Space

May 7, 2014

Propulsion module for Lockheed Martin-built SBIRS GEO-4 satellite completed

SBIRS GEO Shown here is an artist’s rendering of a SBRIS GEO spacecraft. SBIRS GEO satellites include highly sophisticated scanning and staring sensors that deliver improved infrared sensitivity and a reduction in area revisit times over the current constellation. The scanning sensor provides a wide area surveillance of missile launches and natural phenomena across the earth, while the staring sensor can be tasked to observe smaller areas of interest with superior sensitivity.

Lockheed Martin has completed the propulsion module for the fourth Space-Based Infrared System (SBIRS) Geosynchronous Earth Orbit (GEO-4) space vehicle and is now proceeding with satellite assembly, integration and test.

SBIRS provides our nation with continuous early warning of ballistic missile launches and other tactical intelligence.

Final assembly and test of the GEO-4 satellite’s propulsion module occurred earlier this year at Lockheed Martin’s Mississippi Space & Technology Center at the John C. Stennis Space Center. The propulsion module maneuvers the satellite during transfer orbit to its final location and conducts on-orbit repositioning maneuvers throughout its mission life.

The completed propulsion module shipped to the company’s Sunnyvale, Calif., facility, where the satellite power and avionics boxes will be added prior to installing the mission payload that will be delivered by Northrop Grumman later this year.

“This is a significant production milestone for the fourth GEO satellite and further demonstrates our commitment to delivering SBIRS’ unprecedented capabilities to our nation,” said Jeffrey Smith, vice president of Lockheed Martin’s Overhead Persistent Infrared (OPIR) mission area. “We are now seeing the efficiency benefits from full production on the SBIRS program and look forward to delivering GEO-4 to the U.S. Air Force in 2015.”

The SBIRS program delivers timely, reliable and accurate missile warning and infrared surveillance information to the President of the United States, the Secretary of Defense, combatant commanders, the intelligence community and other key decision makers. The system enhances global missile launch detection capability, supports the nation’s ballistic missile defense system, expands the country’s technical intelligence gathering capacity and bolsters situational awareness for warfighters on the battlefield.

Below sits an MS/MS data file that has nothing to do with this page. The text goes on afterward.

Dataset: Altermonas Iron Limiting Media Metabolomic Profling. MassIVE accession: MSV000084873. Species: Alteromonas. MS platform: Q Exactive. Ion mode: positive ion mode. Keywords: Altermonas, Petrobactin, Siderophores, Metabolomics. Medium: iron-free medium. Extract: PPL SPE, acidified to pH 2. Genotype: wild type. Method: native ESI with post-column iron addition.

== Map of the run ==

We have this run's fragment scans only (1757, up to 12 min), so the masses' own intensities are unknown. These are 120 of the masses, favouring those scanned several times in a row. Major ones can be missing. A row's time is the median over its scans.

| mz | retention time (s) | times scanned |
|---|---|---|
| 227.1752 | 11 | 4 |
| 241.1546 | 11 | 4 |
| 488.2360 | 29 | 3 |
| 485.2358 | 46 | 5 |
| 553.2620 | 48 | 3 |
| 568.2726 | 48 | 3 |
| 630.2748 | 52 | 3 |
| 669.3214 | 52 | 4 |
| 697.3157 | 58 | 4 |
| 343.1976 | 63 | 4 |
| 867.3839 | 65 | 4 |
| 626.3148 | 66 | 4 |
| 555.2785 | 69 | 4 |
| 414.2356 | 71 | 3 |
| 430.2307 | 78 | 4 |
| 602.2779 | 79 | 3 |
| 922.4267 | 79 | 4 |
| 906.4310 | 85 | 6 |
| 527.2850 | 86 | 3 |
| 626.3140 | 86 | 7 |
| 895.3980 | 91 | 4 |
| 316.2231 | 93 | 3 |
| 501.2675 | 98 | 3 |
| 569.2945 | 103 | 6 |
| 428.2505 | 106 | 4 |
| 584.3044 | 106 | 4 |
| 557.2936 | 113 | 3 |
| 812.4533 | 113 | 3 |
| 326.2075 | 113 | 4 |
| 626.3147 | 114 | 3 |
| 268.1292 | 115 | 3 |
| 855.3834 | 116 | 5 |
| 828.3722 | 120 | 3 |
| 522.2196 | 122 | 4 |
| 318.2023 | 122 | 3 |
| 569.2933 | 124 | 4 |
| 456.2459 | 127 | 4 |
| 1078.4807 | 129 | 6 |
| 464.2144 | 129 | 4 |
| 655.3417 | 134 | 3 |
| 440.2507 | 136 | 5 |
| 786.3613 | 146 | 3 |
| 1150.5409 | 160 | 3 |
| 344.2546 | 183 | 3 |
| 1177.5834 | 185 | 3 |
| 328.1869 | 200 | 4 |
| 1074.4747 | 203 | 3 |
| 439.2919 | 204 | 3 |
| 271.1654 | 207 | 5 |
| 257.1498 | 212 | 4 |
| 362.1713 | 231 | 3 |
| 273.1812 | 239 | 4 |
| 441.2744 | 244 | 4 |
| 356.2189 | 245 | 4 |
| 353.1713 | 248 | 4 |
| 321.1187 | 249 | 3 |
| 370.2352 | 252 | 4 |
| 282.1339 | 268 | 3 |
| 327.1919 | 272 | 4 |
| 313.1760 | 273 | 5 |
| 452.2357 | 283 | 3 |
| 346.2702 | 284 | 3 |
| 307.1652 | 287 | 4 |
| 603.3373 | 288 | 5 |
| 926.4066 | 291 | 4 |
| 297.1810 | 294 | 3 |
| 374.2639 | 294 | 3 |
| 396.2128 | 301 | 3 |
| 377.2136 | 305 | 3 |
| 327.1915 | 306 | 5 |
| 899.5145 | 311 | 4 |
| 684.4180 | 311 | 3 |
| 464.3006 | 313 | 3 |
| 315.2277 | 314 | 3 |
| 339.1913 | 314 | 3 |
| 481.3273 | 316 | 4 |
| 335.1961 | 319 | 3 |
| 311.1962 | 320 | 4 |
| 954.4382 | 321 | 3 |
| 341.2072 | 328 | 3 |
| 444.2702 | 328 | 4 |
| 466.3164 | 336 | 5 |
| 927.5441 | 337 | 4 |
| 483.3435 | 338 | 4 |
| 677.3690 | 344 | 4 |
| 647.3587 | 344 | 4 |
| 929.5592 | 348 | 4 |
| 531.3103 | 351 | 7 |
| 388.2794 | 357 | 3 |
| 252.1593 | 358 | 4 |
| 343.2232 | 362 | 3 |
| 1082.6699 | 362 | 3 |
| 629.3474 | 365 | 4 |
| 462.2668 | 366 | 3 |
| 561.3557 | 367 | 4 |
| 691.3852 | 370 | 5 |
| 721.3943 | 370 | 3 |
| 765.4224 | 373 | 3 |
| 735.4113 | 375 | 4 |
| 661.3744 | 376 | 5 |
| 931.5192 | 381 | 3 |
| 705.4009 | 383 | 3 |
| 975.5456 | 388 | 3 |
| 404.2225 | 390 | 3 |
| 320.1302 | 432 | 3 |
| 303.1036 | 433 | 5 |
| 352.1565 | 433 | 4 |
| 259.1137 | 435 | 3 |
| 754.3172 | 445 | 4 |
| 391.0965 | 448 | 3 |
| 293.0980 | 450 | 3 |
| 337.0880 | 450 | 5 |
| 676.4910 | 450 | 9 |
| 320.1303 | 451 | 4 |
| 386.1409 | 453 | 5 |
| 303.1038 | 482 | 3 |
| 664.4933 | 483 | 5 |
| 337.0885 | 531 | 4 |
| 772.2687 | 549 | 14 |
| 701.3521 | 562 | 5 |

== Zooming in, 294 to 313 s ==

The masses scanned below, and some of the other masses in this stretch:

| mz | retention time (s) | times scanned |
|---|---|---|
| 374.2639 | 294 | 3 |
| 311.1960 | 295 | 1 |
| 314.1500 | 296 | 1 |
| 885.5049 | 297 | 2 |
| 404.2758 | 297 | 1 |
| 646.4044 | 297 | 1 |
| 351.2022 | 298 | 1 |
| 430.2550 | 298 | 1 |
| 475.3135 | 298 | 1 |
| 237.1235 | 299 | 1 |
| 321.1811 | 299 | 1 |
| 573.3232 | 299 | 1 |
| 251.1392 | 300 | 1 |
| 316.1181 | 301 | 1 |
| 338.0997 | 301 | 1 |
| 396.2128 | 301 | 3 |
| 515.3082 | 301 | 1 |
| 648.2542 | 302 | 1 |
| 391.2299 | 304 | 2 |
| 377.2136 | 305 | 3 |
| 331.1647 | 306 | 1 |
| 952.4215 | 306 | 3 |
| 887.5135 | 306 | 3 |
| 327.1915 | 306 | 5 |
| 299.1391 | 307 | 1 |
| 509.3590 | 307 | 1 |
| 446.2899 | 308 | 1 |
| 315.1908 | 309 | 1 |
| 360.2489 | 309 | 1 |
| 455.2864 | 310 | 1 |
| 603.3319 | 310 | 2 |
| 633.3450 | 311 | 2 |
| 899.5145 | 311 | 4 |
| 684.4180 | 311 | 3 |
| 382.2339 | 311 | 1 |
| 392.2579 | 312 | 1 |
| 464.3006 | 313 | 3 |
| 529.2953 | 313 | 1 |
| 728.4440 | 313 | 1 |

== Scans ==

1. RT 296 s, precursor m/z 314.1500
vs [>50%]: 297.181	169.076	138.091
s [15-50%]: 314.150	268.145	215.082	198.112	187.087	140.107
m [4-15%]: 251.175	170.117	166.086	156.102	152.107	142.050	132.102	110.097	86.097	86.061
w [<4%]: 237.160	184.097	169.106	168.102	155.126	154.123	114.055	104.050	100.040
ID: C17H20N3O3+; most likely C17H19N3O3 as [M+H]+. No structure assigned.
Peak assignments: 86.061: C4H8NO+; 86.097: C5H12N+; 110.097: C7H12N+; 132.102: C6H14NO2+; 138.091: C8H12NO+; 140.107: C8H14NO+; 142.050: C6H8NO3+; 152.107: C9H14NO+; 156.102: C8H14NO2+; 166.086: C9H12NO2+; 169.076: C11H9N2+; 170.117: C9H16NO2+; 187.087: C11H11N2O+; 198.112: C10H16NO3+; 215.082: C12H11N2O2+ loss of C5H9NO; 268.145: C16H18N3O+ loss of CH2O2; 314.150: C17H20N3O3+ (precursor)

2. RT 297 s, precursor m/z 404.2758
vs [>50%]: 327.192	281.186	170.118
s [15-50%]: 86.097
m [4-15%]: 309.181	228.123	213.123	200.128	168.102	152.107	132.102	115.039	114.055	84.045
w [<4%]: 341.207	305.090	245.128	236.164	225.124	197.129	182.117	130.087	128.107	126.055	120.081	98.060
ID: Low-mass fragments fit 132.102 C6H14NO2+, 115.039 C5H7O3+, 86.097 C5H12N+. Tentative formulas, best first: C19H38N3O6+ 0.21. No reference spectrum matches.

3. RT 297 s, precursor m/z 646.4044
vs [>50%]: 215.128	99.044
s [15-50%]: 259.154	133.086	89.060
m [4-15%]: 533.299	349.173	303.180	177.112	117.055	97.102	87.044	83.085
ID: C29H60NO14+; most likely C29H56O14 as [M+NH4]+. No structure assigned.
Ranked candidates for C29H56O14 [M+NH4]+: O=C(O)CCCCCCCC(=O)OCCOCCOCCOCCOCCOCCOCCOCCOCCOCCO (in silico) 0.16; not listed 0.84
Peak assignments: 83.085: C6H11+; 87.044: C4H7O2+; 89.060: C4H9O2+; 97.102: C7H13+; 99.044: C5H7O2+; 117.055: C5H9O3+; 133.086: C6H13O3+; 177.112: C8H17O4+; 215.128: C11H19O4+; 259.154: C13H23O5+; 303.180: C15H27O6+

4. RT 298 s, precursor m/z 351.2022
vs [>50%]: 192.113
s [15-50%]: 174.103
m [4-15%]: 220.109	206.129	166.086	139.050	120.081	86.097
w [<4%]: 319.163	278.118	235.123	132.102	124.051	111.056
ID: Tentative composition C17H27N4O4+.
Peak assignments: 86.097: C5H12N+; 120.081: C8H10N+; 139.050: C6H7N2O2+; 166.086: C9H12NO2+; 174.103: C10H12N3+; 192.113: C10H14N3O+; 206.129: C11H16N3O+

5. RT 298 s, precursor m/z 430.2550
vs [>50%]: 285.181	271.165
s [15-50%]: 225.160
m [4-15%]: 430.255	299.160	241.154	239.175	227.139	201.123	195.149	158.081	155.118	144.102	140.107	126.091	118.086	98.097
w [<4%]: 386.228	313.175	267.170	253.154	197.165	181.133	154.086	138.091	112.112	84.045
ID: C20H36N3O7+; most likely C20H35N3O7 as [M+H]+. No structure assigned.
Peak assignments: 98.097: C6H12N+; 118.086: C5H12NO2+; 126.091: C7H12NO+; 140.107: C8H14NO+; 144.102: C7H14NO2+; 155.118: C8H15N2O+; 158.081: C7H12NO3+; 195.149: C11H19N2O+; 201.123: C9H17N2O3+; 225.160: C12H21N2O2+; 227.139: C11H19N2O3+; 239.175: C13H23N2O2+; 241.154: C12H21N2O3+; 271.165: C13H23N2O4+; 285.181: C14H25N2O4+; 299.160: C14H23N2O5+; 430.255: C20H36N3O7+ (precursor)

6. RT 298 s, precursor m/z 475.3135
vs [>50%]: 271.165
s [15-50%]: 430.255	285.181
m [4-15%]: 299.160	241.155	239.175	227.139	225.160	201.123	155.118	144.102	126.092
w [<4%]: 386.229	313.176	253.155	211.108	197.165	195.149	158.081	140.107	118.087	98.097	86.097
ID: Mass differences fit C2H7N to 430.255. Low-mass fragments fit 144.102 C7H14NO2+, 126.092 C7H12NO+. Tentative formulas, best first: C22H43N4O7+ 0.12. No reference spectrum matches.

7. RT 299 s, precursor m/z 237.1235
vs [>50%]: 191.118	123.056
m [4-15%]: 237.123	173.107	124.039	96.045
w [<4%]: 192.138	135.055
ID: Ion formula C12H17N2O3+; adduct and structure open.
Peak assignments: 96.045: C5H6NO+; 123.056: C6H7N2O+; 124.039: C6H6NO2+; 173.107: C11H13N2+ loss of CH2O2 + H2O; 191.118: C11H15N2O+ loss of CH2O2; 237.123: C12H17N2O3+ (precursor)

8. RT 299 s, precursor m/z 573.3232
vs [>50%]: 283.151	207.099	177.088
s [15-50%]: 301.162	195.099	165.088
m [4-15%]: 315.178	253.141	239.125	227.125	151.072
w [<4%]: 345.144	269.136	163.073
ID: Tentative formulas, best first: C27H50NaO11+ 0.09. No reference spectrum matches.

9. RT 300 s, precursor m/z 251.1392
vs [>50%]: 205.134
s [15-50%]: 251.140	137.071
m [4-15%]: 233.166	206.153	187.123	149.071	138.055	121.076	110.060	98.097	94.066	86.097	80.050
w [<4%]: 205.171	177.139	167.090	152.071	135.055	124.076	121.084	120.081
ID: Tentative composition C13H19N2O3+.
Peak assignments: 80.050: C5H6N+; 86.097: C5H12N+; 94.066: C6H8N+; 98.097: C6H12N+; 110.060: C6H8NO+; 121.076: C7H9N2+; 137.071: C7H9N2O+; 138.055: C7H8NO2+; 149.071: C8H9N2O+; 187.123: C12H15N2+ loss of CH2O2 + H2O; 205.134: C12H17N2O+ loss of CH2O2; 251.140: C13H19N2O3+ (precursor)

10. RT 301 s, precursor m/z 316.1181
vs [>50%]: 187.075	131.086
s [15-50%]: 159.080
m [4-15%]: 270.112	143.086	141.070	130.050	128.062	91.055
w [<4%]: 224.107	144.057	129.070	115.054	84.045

The SBIRS architecture includes a resilient mix of satellites in GEO, hosted payloads in Highly Elliptical Orbit (HEO) orbit, and ground hardware and software. The GEO-1 satellite received Air Force Space Command Operational Acceptance on May 21, 2013. GEO-2 was declared operational Nov. 25, 2013, just eight months after its launch from Cape Canaveral Air Force Station, with performance that matches, and in some cases exceeds requirements.

The SBIRS GEO-3 satellite is preparing for acoustic and thermal vacuum testing, and is on schedule for delivery to the Air Force by the end of 2014. Lockheed Martin is also currently under contract for GEO-5 and GEO-6 long-lead parts procurement.

The SBIRS team is led by the Infrared Space Systems Directorate at the U.S. Air Force Space and Missile Systems Center, Los Angeles Air Force Base, Calif. Lockheed Martin is the SBIRS prime contractor, Northrop Grumman is the payload integrator. Air Force Space Command operates the SBIRS system.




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